Tuesday, September 27, 2011

Forget your 'Q's

Looking up the etymology of, 'gratitude', in the English language, it seems perfunctory to say that its association with thankfulness for help received is the source of all civility in human discourse. Psychologically, the study of gratitude is only now drawing linkages to the perception of indebtedness towards the benefactor(s)  by the recipient party for the largesse so received that led to the feeling(s) of gratitude in the first place. But as all things psychologically disseminated, the study of gratitude seems far too focused on the negative aspects of the base emotion representing the magnanimity implicit in its expression within the human condition, and let us be in no doubt that the popular manifestation of gratitude is solely a human trait and therefore divorced from evolutionary theory and its psychological repercussions.
For the purpose of this post, let us then separate the moral obligation for gratitude from its expectation by the donor party; the religious, ethical and social arguments for the requirement of the existence of the former state being well established and therefore in danger of being regarded parsimonious if employed simply for the sake of copy herein.

The expectation of gratitude, therefore, is where the real juice lies, because the weight it lends to myriad social interactions within a multitude of milieus pretty much determines the course of whole lives, without ever drawing attention to itself, and that itself should be reason enough for deep individual reflection.
We start off life constantly being reminded that we should be grateful for being born - grateful to: our parents, current society for providing us the harmonious conditions for existence, and a number of individual and collective benefactors that we wouldn't really want anything to do with once we come of age, but who irrevocably helped us on our way through the birth canal by the grace of the degrees of complicity that bind all of us human beings together, and did so even before the advent of virtual social networking. So where does that leave us? We are bound by the law of Te Deum as soon as we are born and continue to implicitly adhere to its precepts till the day we die without ever having a choice in the matter. The law follows us everywhere through adulthood, even as we are dismissive of its impact in childhood and adolescence; we passed our first competitive examination because of the munificence of our parents, our teachers and the institution that arranged them (the examinations). We managed to achieve gainful employment and economic security because of; the existence of the market-place, our predecessors, and individual and collective consumers of our hard work, most of whom we shall never encounter. Retirement brings with it another set of gracious imperatives; the pension funds controlled by the great and vaguely grey men that you never thought to think of (and thank) who are responsible for the relative ease of  your present rectitude... society at large... the benevolence of one's children etc. etc.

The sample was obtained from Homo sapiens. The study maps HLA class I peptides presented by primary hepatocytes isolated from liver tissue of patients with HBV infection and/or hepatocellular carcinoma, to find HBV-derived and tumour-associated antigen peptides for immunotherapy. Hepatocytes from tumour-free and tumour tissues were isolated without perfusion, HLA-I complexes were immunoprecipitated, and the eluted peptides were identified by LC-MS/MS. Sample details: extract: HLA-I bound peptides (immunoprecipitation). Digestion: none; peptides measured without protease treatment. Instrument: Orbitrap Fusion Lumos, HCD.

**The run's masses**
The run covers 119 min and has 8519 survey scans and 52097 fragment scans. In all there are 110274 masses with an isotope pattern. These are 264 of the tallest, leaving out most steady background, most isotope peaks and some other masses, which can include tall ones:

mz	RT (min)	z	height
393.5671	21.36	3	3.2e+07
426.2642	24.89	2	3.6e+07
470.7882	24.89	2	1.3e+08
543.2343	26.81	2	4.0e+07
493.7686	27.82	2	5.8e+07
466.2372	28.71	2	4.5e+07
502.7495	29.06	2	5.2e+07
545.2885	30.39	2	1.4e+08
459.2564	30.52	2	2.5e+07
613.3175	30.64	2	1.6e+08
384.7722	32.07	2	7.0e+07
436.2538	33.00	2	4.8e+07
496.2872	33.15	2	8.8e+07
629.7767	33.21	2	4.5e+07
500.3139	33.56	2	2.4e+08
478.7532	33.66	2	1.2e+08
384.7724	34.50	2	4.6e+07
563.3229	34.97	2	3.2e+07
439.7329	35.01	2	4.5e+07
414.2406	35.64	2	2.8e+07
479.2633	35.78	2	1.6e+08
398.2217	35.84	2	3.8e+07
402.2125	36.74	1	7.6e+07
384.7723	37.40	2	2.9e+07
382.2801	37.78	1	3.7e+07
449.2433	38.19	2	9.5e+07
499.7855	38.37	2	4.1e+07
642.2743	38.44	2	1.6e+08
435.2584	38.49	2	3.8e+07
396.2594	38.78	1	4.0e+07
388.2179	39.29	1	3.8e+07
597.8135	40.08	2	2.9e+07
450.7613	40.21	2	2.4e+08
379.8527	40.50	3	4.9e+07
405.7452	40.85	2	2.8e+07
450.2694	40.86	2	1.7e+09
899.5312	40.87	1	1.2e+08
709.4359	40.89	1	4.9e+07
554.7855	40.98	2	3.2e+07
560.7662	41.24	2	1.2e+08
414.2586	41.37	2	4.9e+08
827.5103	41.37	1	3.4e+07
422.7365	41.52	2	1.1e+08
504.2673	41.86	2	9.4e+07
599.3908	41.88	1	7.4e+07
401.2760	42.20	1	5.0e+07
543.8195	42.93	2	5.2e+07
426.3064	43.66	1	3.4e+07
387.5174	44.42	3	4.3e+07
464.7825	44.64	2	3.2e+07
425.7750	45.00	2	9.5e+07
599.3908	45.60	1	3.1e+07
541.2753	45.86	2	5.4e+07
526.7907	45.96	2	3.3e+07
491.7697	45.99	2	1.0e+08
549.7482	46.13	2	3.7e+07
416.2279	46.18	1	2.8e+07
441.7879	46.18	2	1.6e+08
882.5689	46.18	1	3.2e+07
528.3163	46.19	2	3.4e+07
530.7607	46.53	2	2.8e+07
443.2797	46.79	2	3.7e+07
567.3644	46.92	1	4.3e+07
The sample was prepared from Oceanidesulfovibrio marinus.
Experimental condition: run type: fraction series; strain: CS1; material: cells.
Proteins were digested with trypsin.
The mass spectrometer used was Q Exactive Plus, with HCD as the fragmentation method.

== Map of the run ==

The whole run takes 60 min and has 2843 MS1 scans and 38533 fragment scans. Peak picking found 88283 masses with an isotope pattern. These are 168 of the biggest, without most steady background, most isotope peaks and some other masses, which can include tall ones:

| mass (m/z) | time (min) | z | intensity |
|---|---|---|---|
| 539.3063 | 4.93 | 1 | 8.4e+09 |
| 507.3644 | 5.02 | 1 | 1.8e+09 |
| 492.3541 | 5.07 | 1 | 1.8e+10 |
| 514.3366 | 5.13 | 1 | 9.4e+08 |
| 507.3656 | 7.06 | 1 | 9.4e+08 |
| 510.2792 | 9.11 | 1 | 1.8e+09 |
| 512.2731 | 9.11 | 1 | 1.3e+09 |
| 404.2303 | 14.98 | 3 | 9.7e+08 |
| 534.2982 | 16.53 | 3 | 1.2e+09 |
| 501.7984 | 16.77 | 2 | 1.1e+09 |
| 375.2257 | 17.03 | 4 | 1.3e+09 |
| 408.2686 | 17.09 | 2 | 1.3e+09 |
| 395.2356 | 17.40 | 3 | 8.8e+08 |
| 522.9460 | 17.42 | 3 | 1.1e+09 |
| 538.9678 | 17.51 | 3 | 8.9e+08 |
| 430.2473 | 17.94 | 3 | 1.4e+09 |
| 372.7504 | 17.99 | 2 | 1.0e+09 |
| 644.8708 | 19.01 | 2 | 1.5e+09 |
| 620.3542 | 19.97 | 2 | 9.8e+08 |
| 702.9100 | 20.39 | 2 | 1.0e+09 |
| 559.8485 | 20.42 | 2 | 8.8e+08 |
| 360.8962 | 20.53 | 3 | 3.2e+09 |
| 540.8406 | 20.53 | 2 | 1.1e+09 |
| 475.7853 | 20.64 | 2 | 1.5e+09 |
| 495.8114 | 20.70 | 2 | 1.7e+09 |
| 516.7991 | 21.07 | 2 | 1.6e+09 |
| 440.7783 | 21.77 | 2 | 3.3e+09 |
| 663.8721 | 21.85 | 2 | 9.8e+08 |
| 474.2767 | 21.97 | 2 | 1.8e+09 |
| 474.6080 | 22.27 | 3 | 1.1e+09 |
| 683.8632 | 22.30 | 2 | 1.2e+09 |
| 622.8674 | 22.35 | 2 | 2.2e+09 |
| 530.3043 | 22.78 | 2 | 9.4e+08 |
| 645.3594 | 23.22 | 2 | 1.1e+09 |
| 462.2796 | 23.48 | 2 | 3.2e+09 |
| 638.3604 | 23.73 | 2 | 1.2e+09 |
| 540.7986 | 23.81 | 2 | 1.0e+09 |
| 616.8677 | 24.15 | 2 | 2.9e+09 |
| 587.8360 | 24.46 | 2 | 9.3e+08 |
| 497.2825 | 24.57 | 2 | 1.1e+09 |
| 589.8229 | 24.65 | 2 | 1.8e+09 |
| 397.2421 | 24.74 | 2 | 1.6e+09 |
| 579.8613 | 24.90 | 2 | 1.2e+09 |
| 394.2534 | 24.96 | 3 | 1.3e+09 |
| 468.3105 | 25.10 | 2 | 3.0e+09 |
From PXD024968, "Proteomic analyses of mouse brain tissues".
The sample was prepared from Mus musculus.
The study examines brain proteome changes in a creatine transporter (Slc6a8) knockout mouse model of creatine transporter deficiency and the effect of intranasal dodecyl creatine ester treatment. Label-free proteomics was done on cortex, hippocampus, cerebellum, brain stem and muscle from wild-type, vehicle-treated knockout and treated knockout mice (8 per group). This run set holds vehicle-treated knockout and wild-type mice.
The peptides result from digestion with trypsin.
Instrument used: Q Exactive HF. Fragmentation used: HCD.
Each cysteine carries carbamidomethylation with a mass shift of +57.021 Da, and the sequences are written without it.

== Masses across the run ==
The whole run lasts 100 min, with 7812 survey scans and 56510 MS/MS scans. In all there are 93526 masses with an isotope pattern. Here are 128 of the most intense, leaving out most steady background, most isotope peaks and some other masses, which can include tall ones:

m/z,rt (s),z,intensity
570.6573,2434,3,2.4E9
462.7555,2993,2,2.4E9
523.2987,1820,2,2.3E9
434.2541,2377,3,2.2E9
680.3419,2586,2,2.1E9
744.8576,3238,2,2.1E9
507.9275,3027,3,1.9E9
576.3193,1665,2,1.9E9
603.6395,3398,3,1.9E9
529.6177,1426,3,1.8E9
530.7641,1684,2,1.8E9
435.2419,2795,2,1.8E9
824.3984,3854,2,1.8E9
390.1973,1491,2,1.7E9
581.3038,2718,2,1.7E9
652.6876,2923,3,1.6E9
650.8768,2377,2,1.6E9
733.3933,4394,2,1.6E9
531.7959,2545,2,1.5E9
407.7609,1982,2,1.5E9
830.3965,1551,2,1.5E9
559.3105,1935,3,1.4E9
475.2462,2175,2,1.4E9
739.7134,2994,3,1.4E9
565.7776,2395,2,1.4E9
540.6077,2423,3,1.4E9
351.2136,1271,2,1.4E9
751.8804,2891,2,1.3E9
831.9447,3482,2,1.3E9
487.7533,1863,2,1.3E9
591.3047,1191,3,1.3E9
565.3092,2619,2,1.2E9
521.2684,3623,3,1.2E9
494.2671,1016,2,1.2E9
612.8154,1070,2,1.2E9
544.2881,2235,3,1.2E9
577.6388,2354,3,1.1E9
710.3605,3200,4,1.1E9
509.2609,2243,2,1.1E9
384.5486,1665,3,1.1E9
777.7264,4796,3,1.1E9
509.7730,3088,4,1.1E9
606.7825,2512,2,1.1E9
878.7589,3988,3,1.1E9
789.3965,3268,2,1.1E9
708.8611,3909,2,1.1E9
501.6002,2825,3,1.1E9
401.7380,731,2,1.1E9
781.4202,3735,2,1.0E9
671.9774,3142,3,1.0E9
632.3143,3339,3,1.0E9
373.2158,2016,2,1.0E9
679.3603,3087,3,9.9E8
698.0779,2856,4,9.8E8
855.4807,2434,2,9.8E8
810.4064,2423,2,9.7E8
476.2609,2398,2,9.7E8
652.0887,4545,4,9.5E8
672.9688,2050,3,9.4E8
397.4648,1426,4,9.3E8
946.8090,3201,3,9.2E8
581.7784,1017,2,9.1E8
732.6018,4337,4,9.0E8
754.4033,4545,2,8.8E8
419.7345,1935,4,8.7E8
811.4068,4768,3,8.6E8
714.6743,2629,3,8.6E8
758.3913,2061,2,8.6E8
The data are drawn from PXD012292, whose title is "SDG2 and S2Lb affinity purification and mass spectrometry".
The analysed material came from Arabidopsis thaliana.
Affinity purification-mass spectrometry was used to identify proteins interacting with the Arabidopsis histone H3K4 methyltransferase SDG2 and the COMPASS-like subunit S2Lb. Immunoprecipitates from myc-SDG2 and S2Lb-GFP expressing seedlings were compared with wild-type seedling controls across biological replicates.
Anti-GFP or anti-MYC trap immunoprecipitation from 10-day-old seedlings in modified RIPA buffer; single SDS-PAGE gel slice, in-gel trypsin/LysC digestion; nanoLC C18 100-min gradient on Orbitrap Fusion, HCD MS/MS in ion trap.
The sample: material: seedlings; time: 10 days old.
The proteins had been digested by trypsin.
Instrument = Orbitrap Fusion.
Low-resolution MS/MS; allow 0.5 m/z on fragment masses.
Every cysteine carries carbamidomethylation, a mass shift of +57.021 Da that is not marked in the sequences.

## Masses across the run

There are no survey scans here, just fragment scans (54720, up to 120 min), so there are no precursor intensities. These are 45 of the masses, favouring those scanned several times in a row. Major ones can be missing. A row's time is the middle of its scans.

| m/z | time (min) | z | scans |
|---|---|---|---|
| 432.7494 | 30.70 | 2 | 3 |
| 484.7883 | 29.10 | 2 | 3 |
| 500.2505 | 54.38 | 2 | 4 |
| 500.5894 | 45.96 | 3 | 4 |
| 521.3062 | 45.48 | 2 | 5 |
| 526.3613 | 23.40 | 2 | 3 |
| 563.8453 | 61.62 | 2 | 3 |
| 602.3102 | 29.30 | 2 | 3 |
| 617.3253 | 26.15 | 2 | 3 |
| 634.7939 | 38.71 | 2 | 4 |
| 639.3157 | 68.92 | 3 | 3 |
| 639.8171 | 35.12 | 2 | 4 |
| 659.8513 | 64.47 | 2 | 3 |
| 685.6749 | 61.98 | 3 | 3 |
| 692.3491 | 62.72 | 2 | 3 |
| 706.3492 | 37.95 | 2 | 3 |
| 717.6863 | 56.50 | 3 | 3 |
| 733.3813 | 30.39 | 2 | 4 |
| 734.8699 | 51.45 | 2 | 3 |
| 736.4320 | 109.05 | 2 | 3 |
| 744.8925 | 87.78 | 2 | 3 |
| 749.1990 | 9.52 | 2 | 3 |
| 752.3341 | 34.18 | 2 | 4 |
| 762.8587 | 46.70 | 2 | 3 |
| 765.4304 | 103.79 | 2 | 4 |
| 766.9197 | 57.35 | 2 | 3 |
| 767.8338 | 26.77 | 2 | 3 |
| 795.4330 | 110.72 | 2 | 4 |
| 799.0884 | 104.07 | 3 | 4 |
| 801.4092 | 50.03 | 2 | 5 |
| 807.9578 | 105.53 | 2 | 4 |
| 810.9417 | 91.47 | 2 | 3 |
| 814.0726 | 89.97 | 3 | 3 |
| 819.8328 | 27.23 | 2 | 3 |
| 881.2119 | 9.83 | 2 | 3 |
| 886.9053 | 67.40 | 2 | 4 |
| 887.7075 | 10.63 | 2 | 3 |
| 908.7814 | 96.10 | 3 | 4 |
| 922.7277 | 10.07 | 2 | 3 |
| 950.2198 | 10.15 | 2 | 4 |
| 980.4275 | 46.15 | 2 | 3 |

All this gratitude that follows us around our whole lives must exact some sort of toll, no? And in what form can that toll be measured - lily-liveredness (sic), ingratiation, unconscious groveling, an expectation of a similar toll to be exacted on those who are in the same position you once were in?

It is heartening to hear the collective yell of young people everywhere in the world today sounding out, loudly and clearly, that the age of gratitude is past and that we are not bound to the sins of our fathers and are not responsible for the state our world is in today. Let us be done with the political and economic correctness that has led us to this permanent state of uncertainty and pervasive dread of a future that nobody can predict. We really need not be grateful anymore to those who deserve our gratitude less than the scavengers that feed off the carcasses of hidden kills - at least they play their part in cleaning up the environment.

Monday, September 19, 2011

Third-World-conditioned acquiescence

"Do you see it?", he suddenly asked.
"See what?"

"Do you see it now?"
"See what?"

"Do you really not see it?"
"See what?", he was answered.

Untitled (23rd Sept 2000)

The Master woke to the sunlight,
And knew that today...
Today, he must set out.